Purifying through Perfections

The following are Bro. Tan’s teachings on 17 June 2012, the Fifth Gimhāna Sunday, summarised by Sis. Faith Teh.

Mettā, or loving-kindness, is defined as the wish for the happiness of all beings without exception.  One feels this aura of goodwill and friendliness at Nalanda.  During the past month, devotees new and old have been undertaking a deeper and more intensive Dhamma practice and self-discovery under the guidance of Bro. Tan.  With an open mind and sincere heart, many came with the intention to learn and willingness to change.  Indeed, some shared about how they have already begun to see positive differences in their daily lives.  The blend of education and cultivation is bound to lead to transformation!  Sadhu anumodana.

What we practise, we become good at.  We are the inheritors of our own kamma.  Even if we live alone on an island, isolated from the rest of the world, we could still be flooded by our defilements oozing out from within.   We should make conscious effort to observe our habits and natural tendencies.  If we have not internalised the Dhamma, when faced with an unexpected tense scenario, we find ourselves spontaneously reverting to old habitual patterns.  Develop our ‘default response mode’ to be one that is steeped in wholesomeness instead.  To overcome old habits, we supplant them with new, good ones.  Chopping at the very roots, we gradually replace the old tree of defilements with new saplings of Pāramī  (qualities for Perfection).  In this way, we begin to transform ourselves.

According to the Cariyā Pitaka Commentary, Pāramī are those “virtues which are cultivated with compassion, guided by reason, uninfluenced by selfish motives, and untarnished by doubt or self-conceit.”  The Ten Perfections are:

♦ Generosity (Dāna)                                       ♦ Patience (Khanti)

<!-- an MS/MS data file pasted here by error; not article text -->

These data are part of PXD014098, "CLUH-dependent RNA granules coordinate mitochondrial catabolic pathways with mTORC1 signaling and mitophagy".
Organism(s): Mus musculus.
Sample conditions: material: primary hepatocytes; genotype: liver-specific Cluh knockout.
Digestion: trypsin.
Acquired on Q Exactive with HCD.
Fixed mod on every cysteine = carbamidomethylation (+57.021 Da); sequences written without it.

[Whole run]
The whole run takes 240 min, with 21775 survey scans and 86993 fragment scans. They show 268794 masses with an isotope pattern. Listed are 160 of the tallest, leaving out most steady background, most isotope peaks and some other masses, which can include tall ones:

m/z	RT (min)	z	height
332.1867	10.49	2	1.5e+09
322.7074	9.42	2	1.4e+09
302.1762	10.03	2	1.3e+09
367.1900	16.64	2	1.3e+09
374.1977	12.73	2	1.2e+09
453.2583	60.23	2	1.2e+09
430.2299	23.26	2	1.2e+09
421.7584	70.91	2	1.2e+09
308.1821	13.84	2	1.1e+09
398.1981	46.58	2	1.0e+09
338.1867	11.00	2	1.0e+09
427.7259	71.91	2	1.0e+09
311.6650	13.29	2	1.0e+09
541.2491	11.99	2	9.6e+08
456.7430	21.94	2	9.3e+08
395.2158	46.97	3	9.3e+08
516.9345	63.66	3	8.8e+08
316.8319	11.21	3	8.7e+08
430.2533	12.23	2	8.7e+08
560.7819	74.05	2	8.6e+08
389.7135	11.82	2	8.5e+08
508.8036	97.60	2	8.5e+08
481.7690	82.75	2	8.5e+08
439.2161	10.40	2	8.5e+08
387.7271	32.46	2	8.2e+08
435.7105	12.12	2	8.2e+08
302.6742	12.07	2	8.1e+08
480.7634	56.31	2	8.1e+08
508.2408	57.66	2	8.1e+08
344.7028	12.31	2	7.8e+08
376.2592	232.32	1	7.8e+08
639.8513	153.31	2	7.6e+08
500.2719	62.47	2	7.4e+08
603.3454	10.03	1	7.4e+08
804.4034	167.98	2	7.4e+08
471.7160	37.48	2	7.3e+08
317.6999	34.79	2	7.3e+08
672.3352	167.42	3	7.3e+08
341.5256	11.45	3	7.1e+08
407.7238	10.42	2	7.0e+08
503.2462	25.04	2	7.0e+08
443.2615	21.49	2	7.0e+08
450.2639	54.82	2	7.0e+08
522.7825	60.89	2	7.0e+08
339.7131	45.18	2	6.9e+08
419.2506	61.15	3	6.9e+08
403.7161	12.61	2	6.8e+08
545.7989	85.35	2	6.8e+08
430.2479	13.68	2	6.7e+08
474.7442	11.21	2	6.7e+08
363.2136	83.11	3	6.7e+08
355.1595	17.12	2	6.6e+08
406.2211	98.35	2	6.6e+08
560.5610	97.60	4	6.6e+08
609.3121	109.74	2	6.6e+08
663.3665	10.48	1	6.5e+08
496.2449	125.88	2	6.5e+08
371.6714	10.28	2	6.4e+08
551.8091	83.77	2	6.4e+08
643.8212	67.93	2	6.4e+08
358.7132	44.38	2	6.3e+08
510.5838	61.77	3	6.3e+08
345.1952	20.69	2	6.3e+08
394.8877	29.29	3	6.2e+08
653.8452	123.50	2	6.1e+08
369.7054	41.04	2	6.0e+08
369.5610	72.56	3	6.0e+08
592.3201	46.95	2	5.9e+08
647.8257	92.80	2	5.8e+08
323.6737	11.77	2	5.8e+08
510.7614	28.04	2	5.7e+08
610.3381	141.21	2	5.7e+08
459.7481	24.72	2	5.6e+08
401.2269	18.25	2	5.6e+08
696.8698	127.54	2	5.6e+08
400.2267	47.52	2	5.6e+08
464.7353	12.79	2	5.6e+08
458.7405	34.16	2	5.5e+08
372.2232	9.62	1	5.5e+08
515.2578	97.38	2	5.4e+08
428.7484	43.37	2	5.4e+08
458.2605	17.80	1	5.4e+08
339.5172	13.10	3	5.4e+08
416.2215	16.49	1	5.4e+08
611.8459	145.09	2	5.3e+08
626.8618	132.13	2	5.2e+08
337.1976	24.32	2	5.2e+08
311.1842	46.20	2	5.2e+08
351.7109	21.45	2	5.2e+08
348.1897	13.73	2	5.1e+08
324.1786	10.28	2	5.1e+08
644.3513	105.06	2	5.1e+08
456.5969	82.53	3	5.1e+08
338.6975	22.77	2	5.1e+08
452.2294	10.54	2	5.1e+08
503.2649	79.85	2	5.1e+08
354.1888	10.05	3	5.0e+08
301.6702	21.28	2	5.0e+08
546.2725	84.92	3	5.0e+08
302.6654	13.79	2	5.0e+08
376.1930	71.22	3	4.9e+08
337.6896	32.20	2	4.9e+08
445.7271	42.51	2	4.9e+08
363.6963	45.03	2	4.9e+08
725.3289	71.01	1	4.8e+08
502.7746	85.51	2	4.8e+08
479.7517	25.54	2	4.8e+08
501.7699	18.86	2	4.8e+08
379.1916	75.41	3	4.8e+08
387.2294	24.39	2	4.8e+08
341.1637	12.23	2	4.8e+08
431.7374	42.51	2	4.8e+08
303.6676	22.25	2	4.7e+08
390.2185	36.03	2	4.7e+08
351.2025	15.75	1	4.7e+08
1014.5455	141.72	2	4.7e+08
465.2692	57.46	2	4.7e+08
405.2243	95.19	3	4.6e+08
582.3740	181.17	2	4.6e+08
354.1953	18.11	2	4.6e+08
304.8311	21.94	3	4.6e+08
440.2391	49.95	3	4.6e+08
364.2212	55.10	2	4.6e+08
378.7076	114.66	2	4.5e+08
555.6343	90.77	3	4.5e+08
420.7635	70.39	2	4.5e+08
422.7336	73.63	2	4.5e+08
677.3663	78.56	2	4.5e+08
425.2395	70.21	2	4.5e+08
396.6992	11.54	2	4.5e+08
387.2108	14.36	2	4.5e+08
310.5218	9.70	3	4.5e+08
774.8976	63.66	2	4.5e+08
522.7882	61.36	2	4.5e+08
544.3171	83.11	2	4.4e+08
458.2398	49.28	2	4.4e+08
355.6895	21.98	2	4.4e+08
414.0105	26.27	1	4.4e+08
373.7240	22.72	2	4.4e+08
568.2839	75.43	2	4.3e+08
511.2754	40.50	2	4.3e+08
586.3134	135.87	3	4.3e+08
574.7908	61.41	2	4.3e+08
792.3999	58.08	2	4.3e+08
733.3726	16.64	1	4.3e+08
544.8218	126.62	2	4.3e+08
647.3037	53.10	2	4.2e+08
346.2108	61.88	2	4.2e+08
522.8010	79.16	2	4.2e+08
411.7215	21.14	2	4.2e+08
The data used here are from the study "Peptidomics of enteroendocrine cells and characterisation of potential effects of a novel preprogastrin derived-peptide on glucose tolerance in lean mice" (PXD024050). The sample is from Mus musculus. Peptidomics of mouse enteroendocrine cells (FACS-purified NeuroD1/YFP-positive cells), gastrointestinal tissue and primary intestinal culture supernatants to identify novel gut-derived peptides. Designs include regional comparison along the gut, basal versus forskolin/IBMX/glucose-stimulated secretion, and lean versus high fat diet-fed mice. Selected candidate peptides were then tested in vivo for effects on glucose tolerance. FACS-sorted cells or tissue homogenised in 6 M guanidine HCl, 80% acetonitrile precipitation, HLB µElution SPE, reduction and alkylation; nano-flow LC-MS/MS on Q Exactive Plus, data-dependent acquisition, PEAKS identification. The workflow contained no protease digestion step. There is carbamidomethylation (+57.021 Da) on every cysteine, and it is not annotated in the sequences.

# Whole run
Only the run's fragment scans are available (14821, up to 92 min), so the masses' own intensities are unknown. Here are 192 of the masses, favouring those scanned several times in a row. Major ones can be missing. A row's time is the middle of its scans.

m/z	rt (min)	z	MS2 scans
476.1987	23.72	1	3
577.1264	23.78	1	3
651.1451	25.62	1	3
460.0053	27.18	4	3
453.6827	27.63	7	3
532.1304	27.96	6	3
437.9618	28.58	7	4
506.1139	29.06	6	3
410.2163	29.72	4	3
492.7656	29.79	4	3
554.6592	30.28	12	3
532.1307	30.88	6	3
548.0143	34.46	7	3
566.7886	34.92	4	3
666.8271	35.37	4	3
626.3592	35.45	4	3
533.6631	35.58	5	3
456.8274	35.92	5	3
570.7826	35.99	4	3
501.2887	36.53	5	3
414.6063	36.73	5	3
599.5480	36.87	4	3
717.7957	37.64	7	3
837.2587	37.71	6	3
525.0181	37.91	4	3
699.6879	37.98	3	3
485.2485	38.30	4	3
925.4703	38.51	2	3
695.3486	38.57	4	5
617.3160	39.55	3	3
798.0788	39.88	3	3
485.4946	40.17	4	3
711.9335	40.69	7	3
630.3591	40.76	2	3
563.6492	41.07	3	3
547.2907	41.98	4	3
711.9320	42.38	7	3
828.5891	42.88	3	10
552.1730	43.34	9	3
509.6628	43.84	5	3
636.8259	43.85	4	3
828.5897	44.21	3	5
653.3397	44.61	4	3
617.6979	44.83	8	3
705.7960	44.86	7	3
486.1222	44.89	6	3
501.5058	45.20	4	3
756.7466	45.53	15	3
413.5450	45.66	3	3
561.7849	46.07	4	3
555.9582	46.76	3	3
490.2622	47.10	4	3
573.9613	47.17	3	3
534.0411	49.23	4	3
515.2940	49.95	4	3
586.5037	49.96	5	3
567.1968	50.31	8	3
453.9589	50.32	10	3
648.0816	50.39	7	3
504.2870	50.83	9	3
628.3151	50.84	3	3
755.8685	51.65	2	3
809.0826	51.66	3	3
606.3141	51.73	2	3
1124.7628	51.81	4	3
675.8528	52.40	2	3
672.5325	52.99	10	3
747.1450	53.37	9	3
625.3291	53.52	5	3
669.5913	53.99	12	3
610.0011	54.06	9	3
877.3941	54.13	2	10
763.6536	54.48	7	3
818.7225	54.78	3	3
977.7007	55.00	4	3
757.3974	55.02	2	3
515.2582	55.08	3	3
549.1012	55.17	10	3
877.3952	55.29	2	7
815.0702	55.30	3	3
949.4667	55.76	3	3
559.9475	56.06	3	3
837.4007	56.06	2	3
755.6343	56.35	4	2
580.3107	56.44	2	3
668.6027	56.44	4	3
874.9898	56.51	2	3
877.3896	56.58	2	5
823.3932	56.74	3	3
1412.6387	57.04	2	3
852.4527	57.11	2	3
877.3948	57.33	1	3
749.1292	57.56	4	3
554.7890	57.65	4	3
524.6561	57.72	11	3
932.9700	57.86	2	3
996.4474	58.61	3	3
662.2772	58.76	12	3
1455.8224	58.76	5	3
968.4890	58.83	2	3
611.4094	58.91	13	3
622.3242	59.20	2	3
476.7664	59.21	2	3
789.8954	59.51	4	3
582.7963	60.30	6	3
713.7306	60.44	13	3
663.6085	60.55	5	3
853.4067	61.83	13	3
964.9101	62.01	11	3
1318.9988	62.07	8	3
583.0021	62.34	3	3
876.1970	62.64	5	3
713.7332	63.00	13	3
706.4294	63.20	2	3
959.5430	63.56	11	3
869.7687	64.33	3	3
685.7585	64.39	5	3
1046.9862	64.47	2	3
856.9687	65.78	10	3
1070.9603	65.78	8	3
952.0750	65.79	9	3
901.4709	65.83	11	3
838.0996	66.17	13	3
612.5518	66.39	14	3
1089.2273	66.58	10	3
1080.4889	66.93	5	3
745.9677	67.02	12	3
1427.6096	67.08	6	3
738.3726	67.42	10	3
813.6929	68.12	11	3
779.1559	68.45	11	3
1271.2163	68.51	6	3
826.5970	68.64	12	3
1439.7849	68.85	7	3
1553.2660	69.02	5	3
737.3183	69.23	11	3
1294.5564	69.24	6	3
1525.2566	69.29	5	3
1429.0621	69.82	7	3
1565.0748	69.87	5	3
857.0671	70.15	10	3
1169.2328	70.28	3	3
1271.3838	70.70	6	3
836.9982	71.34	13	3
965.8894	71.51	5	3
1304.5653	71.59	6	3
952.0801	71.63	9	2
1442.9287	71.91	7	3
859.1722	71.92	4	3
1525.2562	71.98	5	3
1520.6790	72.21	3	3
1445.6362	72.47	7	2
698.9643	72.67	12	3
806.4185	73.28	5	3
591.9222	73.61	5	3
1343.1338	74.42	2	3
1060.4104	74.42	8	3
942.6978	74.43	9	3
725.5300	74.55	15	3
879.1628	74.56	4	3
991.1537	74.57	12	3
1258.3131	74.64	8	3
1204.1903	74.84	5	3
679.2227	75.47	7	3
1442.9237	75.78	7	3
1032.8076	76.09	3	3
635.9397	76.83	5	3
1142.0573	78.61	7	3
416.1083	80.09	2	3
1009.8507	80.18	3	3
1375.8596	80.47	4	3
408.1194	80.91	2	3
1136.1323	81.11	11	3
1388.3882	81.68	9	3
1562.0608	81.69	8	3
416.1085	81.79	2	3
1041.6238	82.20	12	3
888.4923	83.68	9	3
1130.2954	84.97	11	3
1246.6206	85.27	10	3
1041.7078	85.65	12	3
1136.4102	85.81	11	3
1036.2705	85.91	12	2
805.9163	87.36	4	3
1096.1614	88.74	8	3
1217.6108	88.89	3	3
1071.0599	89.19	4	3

♦ Morality (Sīla)                                              ♦ Truthfulness (Sacca)

♦ Renunciation (Nekkhamma)                      ♦ Determination (Adhiṭṭhāna)

♦ Wisdom (Paññā)                                          ♦ Loving-kindness (Mettā)

♦ Energy (Viriya)                                             ♦ Equanimity (Upekkhā)

These are the qualities that purify and clarify our mindsMettā and Upekkhā are also two of the Four Sublime States (Brahmavihāra), along with Compassion (Karuṇā) and Appreciative Joy (Muditā).  As one establishes oneself in these boundless qualities, it becomes difficult for unwholesomeness to ariseMettā cannot co-exist with anger, ill-will or hatred.  Karuṇā is the antidote to cruelty and Muditā puts out the ambers of jealousy.  Discerning rightly with Upekkhā, one is neither attached to the pleasurable nor aversive to the non-pleasurable.

Use every opportunity in our daily lives to cultivate ourselves in Pāramī.  Whether we are reading the newspaper or stuck in a traffic jam, the choice of happiness (sukha) or suffering (dukkha) is in our own hands, or more accurately, in our minds.  Persevere with discipline, devotion and determination.  Victory will be ours!

Sunday, 1 July 2012 at 9am is Dhammacakka Day at Nalanda.  Bro. Tan will be leading us in the recitation of the Dhammacakkappavattana Sutta as well as giving the teaching.  We welcome all to come and join us!  There is only one more Gimhāna Sunday remaining before the conclusion of this year’s Dhamma Retreat.  Take this opportunity to come and learn how to apply the Buddha’s teachings in daily life!